The raising factor for the person k, demanding services i is :
f k= ∑ wi
4⋅ ( sdk ) i
sdk is the number of services required by the person k in the week before the
interview and 4⋅(sdk) is the total amount of estimated services the person k
demands over the 4 weeks the research lasts.
(Value 4 is a time-based raising factor that is introduced given that persons are
asked questions referring to the demand of services during one week.)
The sum is extended on the services of the sample demanded by person k.
c) Reweighting by Autonomous Community.
Since the sample has been designed to provide estimates on a national level,
estimates by autonomous communities can present high sampling errors.
In order to correct this lack of precision to the most possible extent, the survey
uses a ratio estimator where the auxiliary variable is the total amount of services
rendered by the community, information stemming from the framework used.
The ratio estimator is equivalent to multiplying the factor fk of the person k in
each community by the following reweighting factor:
frep = S
SCAU= Total amount of services in the Autonomous Community in terms of the
S = Total amount of services on a national level.
S CAU and S =Previous totals, but estimated in the actual survey.
7. Collecting information
7.1. Organising the collection
Considering the time scope and the sample size of the investigation, the most
efficient approach was to use the division of the areas of the territory.
Therefore, provinces have been grouped into 18 collection areas, considering the
workload of the provinces and their proximity when creating the groups.
Therefore, the fieldwork (collection of the information, filtering of the data and
inspection and control of the work) will be centralised in the delegation of the
province that will be the area's administrative centre.
For the survey, 72 interviewers and 26 interviewer inspectors will be hired and
will be supervised by the Survey inspectors.
Interviews will be carried out over four weeks, throughout February 2005.
7.2. Carrying out the fieldwork
a) contact with the centres
The first step is to send a letter of introduction presenting the survey to the
centres requesting their collaboration. Then the Survey inspector contacts each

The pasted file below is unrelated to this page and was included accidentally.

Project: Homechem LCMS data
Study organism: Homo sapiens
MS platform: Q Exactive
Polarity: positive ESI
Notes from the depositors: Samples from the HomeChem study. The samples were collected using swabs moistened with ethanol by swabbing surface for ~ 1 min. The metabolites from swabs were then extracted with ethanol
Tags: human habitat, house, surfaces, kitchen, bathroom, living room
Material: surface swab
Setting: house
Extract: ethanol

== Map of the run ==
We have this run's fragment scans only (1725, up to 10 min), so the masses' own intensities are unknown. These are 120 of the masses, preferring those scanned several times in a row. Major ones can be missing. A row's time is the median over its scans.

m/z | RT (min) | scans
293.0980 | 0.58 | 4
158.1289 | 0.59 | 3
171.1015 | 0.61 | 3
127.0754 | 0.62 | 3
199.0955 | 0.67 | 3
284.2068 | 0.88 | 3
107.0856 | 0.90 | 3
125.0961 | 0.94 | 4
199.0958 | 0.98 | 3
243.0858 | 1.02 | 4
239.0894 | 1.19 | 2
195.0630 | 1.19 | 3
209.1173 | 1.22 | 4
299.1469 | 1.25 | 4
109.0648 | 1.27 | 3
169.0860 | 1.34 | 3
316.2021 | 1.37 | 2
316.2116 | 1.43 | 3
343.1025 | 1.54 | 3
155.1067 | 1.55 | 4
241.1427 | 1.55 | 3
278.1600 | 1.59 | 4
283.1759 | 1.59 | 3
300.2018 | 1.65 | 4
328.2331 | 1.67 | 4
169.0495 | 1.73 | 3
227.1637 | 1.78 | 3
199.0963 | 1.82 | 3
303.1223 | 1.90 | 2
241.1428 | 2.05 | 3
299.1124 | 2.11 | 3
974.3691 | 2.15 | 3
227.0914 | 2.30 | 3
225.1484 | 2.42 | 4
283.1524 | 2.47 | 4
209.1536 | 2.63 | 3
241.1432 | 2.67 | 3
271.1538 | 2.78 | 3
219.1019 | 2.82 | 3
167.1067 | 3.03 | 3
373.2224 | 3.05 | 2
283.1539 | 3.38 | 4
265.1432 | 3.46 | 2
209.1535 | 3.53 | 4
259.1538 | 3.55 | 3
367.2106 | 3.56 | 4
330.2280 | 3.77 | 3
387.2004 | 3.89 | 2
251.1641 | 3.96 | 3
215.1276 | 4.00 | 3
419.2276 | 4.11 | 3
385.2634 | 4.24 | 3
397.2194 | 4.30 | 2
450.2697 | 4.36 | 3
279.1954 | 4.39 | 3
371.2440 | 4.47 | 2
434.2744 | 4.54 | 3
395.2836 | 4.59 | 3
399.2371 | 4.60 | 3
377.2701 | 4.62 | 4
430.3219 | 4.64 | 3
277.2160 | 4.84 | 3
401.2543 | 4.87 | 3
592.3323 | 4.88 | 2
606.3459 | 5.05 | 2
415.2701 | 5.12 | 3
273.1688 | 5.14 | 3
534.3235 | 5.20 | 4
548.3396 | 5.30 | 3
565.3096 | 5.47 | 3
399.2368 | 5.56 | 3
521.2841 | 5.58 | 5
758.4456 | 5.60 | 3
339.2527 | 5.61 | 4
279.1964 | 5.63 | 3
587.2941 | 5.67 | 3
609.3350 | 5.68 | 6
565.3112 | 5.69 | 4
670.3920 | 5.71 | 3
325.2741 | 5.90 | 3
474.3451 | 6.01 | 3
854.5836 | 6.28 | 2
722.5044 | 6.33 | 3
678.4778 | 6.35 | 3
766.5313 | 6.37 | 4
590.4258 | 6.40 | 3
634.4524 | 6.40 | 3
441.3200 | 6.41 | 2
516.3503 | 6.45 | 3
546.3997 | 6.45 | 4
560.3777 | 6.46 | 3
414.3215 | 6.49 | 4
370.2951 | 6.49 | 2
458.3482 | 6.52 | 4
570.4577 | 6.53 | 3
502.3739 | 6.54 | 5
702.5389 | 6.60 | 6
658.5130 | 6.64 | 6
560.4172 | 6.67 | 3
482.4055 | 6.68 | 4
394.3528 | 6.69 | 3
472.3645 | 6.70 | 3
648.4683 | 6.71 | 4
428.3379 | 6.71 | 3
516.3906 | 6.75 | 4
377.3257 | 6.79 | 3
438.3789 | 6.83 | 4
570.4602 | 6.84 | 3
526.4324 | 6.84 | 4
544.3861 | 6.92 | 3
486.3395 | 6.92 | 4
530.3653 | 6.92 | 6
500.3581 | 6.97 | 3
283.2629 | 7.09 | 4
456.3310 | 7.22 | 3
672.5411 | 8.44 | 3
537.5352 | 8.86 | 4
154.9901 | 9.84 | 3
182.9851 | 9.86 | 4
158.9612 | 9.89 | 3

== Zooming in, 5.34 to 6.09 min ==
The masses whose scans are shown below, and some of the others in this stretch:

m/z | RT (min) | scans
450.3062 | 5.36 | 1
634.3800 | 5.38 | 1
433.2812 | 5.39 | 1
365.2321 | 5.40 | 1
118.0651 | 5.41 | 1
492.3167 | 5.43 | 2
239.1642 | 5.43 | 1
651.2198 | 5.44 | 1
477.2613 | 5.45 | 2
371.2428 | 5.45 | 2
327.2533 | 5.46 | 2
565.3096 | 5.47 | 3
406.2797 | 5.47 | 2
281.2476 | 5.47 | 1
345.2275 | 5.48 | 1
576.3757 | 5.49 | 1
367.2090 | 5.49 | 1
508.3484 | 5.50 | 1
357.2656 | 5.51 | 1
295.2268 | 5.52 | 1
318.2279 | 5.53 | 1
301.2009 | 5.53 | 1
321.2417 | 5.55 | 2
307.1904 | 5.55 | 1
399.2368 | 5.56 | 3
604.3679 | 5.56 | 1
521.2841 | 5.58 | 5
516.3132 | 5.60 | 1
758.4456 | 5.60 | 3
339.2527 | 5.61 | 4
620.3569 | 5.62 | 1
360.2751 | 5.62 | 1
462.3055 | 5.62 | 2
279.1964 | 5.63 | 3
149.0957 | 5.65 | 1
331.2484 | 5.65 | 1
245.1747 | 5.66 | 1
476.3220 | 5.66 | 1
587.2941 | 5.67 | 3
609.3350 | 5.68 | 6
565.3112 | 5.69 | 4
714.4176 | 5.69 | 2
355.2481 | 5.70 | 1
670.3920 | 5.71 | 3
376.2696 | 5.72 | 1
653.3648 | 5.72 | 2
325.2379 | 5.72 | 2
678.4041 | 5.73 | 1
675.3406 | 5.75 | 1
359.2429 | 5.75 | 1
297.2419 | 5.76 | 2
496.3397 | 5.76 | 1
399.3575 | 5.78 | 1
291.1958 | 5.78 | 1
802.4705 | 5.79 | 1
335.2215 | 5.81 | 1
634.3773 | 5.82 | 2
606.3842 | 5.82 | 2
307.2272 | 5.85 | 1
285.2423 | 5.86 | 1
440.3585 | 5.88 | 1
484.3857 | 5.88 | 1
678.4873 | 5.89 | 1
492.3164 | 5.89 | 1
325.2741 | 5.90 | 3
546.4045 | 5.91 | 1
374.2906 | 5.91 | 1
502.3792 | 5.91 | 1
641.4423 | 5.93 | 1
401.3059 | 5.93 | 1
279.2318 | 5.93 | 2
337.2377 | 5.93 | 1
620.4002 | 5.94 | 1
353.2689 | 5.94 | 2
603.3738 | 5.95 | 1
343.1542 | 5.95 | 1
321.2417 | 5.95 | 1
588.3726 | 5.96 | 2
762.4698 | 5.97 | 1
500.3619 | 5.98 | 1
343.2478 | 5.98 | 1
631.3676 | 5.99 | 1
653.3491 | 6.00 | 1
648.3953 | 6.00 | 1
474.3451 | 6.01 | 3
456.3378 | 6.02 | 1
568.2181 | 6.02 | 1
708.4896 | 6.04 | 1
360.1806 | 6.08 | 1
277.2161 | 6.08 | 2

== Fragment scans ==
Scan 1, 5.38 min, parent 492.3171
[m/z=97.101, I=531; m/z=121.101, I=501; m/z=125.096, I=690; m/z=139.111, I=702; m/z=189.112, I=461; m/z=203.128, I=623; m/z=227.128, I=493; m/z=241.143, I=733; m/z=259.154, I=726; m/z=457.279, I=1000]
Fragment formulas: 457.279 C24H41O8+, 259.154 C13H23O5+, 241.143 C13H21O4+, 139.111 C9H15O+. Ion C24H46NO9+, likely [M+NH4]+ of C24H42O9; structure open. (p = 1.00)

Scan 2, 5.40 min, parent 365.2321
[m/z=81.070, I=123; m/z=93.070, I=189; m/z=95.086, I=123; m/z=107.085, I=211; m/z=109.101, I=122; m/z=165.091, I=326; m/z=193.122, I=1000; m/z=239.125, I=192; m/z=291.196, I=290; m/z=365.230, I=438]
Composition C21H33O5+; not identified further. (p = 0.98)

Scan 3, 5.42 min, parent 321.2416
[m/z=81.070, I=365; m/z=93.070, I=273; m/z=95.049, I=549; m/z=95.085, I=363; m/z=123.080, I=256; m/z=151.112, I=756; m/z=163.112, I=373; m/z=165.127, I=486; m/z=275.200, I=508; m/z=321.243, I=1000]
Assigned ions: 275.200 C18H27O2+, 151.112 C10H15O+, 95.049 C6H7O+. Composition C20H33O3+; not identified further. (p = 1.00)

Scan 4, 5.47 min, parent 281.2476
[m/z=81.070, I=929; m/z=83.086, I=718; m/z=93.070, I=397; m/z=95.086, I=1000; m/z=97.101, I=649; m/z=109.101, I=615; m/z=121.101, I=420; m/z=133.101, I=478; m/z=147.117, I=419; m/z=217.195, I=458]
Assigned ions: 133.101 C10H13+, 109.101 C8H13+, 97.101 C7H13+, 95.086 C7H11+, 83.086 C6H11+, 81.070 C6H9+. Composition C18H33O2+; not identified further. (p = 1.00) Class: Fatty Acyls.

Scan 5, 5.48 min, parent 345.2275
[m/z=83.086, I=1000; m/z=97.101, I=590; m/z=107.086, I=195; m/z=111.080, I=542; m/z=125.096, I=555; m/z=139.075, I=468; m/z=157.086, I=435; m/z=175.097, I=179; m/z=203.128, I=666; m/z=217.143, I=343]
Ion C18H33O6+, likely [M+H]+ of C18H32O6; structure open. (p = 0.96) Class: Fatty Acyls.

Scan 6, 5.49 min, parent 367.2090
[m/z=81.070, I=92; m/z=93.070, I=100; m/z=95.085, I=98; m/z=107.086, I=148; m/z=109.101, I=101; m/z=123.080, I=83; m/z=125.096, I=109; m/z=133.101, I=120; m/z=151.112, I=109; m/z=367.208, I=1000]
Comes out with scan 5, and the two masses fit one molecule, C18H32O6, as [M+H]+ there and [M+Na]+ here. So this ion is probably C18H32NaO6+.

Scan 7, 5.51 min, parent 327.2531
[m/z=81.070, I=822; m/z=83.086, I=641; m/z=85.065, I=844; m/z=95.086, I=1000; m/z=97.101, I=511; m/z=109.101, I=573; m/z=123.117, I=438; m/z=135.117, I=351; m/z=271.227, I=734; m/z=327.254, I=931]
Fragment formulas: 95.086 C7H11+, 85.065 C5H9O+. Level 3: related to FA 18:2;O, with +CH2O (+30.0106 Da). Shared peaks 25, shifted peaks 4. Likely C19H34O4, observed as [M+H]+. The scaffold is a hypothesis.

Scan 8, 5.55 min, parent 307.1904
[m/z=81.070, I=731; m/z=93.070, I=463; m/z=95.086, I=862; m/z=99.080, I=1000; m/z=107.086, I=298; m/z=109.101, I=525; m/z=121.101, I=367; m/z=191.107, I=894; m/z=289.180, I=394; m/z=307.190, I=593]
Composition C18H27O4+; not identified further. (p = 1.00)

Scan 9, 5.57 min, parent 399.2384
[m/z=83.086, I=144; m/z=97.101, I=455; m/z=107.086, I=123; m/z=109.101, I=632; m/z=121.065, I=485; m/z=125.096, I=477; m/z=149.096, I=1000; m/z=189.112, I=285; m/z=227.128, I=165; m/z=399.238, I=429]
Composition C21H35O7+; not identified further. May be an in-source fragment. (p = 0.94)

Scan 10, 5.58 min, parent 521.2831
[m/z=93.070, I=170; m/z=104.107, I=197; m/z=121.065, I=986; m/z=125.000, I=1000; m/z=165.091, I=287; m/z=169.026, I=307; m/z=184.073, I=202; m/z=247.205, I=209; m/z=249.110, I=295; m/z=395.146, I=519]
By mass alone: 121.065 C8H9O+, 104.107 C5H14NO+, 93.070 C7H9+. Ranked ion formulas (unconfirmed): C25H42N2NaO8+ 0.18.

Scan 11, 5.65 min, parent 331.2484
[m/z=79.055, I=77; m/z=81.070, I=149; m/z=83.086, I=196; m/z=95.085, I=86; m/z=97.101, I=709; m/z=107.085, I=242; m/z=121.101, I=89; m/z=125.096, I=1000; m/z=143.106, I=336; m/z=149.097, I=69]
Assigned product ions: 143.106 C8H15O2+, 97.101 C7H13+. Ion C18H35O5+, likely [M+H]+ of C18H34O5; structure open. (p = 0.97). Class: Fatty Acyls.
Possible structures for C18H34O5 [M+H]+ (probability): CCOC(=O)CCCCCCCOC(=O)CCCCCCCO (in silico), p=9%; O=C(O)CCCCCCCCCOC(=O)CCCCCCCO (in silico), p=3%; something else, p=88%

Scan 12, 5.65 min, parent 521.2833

of the centres selected, preferably by personal interview, so as to:
• Inform on the goal of the survey.
• Obtain previous information on whether there is a list of persons who use the
centre daily, in order to perform a previous selection of reporting agents.
• Make an appointment for the interviewer and specify a place (office or
similar) where the interview can be performed without bothering the centre
and the users.
The first time interviewers visit the centre they will be accompanied by the
Survey inspector or the Interview inspector, who will introduce the interviewer.
At the same time, the Inspector will ensure:
• The availability of an appropriate place to hold the interviews.
• The random selection of interviewees.
• That whilst the interviews are being carried out, no social worker or any
other person from the centre who could influence the person's answers is
In line with the conclusions of the pilot experience carried out, the personnel
that will take part in the survey, both as regards interviewers and interviewer
inspectors, will be social workers.
Therefore, we have contacted the General Council of Social Workers to obtain
candidates who are social workers with an experience in working with persons
with a risk of social exclusion and, to the most possible extent, who can speak
another language (French, English, Arabic, Russian).
8. Processing the information
The process used to enter data in the questionnaires will be performed using
scanning and optical character recognition techniques. As a result, this process
will generate a log file that will be sent to the department promoting the survey.
Furthermore, the archived images of the questionnaires will also be sent to the
department on an appropriate support.
The generated log file will undergo a filtering process, which will be performed
by the service promoting the survey, in order to detect possible absences or
inconsistencies in the information received. This process generates a basic
The operation file is processed using the SPSS statistical package, generating the
derivative variables, undertaking the analysis and compiling the tables anticipated
in the survey operation plan.
A preview of the results should be published in December 2005.
The conventional publication of the survey will be appear after the electronic
Subsequently, and depending on the level of response, specific studies may be
published resulting from the exhaustive exploitation of certain sections of the
questionnaire, in line with the survey operation plan.
Questionnaire attached in the file “Cuestionario EPSH.pdf”.